Like the Lyft app, it lets riders hail drivers electronically and compensate them for their services by credit card. The Uber app offers access to several different levels of service, from a cut-rate option (UberX) that competes with Lyft and other ridesharing apps, to a luxury service (Uber Lux) that competes with limousine firms.
To become an Uber rider, you have to download the app, provide some basic personal information, and enter a payment method to be stored on file. Since you pay for each ride, not each passenger, you can reduce the per-person cost of your fare by riding with multiple passengers. In the U.S., Uber users must be at least 18 years old. Age restrictions may vary in other jurisdictions.
As an UberX user, I find the app to be convenient and cheaper than a taxi for most trips. These factors make UberX particularly useful for budget-conscious riders, including students, who would think twice about using a taxi on a regular basis. The company’s higher-end services appeal to better-funded riders and frugal people seeking an inexpensive splurge.
Price Points & Services
The Uber app gives you access to six price points of ridesharing service, each of which has different attributes:
This is Uber’s lowest cost option. Typical vehicles are compact or midsize sedans and hatchbacks.
UberX prices vary by city, but Uber claims that it’s cheaper than a taxi in every market served. In my personal experience, this is accurate when regular pricing is in effect. When demand pricing (surge pricing) is in effect, all bets are off – more on that later.
UberXL costs about 50% more than UberX, though pricing varies widely by jurisdiction. Vehicles are more spacious, mostly crossover SUVs and minivans, so they’re better for larger groups of people or smaller groups carrying lots of luggage.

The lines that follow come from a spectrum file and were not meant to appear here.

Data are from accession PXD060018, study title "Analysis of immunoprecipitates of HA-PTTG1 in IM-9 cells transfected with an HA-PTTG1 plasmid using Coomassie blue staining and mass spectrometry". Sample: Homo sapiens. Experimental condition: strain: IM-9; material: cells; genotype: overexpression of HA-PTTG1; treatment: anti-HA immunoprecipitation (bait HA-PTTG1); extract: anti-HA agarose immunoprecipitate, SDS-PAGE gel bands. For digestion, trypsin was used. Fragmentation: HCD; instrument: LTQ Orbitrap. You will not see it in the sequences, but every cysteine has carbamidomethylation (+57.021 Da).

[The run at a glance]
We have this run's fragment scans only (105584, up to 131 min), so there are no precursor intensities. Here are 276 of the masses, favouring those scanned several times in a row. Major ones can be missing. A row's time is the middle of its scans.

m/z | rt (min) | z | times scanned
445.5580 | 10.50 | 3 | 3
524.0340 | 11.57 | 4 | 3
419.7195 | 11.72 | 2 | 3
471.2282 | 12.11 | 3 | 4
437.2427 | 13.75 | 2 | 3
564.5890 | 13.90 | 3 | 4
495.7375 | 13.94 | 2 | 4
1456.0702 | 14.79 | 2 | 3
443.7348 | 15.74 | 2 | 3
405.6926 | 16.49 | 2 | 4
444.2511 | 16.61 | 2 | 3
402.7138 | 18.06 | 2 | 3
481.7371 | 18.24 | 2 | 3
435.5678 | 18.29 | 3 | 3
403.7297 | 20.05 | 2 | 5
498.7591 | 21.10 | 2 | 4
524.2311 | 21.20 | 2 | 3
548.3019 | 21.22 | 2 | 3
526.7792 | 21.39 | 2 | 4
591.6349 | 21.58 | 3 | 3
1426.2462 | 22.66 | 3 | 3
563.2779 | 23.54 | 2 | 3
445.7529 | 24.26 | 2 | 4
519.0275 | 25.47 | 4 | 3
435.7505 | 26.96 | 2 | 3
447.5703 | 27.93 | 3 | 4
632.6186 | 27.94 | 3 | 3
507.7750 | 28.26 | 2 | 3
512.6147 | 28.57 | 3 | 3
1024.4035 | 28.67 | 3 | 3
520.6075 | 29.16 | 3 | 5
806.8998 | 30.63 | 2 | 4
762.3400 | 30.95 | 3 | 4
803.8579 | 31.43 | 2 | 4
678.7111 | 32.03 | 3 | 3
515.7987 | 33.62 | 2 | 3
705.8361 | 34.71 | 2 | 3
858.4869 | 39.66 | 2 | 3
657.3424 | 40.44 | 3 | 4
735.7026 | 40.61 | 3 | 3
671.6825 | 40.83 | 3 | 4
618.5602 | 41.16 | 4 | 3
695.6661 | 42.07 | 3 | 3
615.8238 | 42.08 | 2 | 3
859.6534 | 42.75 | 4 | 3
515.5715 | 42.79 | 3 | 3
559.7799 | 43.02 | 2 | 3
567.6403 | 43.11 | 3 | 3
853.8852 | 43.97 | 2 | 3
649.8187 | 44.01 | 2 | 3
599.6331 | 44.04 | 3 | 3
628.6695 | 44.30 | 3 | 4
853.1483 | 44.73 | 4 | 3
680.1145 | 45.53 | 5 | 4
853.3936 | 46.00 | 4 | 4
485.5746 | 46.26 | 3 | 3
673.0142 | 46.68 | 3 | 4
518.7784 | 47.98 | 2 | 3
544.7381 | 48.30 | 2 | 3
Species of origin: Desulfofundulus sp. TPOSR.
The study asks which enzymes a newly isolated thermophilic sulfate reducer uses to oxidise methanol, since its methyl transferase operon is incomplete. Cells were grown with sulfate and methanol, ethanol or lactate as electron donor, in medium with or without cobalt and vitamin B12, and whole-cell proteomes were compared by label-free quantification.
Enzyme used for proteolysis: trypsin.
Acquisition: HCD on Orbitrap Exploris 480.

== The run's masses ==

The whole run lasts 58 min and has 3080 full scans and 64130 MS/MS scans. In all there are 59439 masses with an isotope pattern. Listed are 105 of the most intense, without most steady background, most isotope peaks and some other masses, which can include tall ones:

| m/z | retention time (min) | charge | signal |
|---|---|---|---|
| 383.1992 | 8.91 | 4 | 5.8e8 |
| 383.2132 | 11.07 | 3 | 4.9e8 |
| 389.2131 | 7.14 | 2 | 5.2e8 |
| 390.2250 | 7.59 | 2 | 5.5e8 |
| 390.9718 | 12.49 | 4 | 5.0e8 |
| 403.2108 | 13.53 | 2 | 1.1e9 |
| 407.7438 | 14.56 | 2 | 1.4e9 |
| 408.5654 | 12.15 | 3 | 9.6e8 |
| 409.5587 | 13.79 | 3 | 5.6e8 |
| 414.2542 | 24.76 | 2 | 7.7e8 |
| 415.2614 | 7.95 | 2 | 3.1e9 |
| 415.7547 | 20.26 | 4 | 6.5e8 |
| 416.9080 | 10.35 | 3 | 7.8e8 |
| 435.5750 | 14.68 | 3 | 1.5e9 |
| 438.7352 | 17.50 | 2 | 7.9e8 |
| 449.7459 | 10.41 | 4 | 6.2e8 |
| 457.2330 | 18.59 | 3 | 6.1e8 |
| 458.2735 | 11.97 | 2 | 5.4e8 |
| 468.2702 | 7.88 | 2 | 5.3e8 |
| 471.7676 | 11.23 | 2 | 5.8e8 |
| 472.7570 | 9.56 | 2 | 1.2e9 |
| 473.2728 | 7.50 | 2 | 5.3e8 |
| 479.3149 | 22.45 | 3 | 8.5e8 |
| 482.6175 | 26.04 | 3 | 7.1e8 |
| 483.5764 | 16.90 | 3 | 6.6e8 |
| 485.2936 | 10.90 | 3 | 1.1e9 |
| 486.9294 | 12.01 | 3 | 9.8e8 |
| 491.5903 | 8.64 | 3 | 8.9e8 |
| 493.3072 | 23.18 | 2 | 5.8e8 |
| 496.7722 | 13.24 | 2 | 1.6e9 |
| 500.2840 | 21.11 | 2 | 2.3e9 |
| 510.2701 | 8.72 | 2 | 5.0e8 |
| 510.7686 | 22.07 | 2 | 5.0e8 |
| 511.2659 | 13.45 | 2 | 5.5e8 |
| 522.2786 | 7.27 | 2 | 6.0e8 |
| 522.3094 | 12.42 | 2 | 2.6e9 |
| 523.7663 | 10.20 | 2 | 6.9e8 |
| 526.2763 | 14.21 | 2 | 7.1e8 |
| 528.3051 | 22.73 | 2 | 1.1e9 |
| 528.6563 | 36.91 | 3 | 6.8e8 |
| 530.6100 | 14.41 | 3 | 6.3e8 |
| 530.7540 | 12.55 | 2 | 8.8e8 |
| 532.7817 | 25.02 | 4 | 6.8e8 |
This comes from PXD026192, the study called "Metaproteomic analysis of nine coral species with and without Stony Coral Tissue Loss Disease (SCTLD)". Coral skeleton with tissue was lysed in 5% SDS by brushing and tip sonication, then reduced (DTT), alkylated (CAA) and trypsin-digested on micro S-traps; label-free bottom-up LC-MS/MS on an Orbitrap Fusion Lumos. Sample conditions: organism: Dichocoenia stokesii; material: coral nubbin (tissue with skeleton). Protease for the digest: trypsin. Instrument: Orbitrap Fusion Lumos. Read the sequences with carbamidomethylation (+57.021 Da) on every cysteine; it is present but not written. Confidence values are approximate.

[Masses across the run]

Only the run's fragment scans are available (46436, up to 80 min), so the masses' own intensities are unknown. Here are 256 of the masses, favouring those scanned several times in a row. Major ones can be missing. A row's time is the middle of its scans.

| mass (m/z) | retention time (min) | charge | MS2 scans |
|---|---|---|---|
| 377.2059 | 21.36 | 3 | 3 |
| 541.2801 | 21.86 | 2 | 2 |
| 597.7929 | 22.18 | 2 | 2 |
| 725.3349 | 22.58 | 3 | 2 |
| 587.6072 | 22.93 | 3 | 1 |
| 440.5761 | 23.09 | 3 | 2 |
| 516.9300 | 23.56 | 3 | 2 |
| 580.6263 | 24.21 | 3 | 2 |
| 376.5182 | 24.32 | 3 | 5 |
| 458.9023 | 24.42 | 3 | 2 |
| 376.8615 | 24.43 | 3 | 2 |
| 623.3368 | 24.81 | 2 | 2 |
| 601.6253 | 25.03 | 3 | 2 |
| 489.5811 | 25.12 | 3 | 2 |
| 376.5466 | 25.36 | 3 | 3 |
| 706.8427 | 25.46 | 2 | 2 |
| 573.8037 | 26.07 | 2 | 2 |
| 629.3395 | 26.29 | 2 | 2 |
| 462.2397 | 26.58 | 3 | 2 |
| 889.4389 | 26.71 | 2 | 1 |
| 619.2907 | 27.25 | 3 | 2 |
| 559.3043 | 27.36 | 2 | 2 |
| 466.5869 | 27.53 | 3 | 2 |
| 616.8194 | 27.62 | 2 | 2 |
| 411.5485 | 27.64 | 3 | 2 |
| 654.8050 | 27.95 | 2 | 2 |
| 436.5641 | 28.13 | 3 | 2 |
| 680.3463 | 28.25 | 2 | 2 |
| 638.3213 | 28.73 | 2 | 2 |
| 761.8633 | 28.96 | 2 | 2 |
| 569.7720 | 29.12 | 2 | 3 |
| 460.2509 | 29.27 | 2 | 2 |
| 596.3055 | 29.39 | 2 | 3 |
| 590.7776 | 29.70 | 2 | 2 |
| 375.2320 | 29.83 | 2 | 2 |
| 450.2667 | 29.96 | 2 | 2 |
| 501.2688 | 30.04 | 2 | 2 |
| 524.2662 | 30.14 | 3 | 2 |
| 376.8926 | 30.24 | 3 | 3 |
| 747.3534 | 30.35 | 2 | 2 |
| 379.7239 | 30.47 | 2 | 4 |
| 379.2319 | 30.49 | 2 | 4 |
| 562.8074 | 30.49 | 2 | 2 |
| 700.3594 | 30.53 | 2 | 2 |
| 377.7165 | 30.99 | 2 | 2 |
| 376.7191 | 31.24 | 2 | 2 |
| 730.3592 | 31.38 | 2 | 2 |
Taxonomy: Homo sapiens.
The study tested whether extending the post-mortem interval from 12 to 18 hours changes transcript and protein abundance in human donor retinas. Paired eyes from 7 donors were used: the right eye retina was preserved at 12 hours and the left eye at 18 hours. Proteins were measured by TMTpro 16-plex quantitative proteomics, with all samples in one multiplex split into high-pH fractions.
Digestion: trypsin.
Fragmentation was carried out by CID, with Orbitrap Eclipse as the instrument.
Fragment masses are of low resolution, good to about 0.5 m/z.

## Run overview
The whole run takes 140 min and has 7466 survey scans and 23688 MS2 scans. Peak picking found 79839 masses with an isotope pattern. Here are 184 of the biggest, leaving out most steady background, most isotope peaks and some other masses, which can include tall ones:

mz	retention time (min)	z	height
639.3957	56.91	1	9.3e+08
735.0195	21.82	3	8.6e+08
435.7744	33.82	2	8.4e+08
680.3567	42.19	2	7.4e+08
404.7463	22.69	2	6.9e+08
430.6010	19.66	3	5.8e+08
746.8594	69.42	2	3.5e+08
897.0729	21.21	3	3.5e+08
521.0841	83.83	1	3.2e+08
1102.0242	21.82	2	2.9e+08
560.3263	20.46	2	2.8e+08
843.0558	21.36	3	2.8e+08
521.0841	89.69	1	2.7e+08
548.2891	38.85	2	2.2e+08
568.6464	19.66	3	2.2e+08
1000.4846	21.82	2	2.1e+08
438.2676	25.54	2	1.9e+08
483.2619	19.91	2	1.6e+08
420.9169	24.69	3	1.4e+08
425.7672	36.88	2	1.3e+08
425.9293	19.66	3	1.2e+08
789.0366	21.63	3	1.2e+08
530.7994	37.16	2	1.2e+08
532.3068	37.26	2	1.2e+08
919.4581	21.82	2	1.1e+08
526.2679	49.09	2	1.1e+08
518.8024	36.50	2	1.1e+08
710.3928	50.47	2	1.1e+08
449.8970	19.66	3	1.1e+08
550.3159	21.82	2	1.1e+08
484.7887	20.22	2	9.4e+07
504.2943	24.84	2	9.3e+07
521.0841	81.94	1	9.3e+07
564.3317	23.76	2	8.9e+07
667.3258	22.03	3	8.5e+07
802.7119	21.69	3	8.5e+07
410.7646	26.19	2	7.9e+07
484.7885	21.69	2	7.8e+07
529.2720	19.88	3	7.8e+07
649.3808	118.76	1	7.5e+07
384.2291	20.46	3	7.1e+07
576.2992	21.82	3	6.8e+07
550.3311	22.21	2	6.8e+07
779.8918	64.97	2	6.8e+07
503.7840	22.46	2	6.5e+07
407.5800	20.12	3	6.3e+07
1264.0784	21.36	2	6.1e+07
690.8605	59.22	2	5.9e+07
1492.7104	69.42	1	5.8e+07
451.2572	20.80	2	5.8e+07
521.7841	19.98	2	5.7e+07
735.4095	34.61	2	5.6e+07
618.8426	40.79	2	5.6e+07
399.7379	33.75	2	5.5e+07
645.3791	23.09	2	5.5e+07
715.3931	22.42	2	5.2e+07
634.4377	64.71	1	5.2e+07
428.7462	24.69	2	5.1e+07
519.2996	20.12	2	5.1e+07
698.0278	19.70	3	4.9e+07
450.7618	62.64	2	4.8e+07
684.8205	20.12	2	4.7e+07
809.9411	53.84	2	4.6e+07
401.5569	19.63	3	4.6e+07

UberSELECT is a “low-cost ride with an added touch of luxury,” according to Uber. Vehicles are “stylish,” with room for four passengers, and drivers are highly rated. Pricing occupies a middle range between UberX and UberSUV.
This was actually Uber’s first service. It’s similar to a livery service and costs roughly double what UberX costs – though, again, rates are subject to local and demand-based variation. Typical vehicles include luxury sedans like Lincoln Town Car and Chrysler 300.
This service is about 25% to 50% more expensive than UberBLACK. It includes room for up to eight passengers. Typical vehicles include full-size or luxury SUVs and crossovers.
UberLUX emulates a limousine service. It can cost as much as 50% more than Uber SUV, though pricing and availability are difficult to predict. It doesn’t use stretch-style limousines, but vehicles do include full-size, foreign luxury models such as the Mercedes S-Class and BMW 7-Series (which typically retail for upwards of $70,000).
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UberPOOL is a literal ridesharing service – an on-demand carpool for up to four passengers. Prices generally range from 50% to 100% what UberX charges, depending on route and demand. UberPOOL is only available in bigger cities, such as Seattle and Miami, but it’s more common than ultra low-cost Express Pool. Fair warning: During periods of high demand, you’ll likely share your UberPOOL with fellow riders.
In select cities, Uber partners with local taxi companies to extend its reach and range – and stay in local taxi commissioners’ good graces. Coverage and pricing is highly variable, so check your app when you land in an unfamiliar place.
This is the closest Uber comes to legitimate public transit. Designed for commuters, Uber Express Pool leaves from designated “smart spots” only, the bulk of which are found in central business districts and near transportation hubs like airports. Express Pool is even cheaper than UberPOOL, but it’s not yet widely available – Boston and San Francisco are the only U.S. markets.
Across all of these price points, Uber’s features include the following:
Request a Pickup
To request a pickup, open the Uber app, select your price point, and set your phone to allow GPS tracking. If LTE coverage is limited or intermittent, which often happens in buildings with thick walls, you may need to connect to a local WiFi network.
Once your GPS tracking is enabled, the Uber app automatically finds you and pairs you with a nearby driver, showing his or her phone number and ETA to your location. You can also manually enter your location.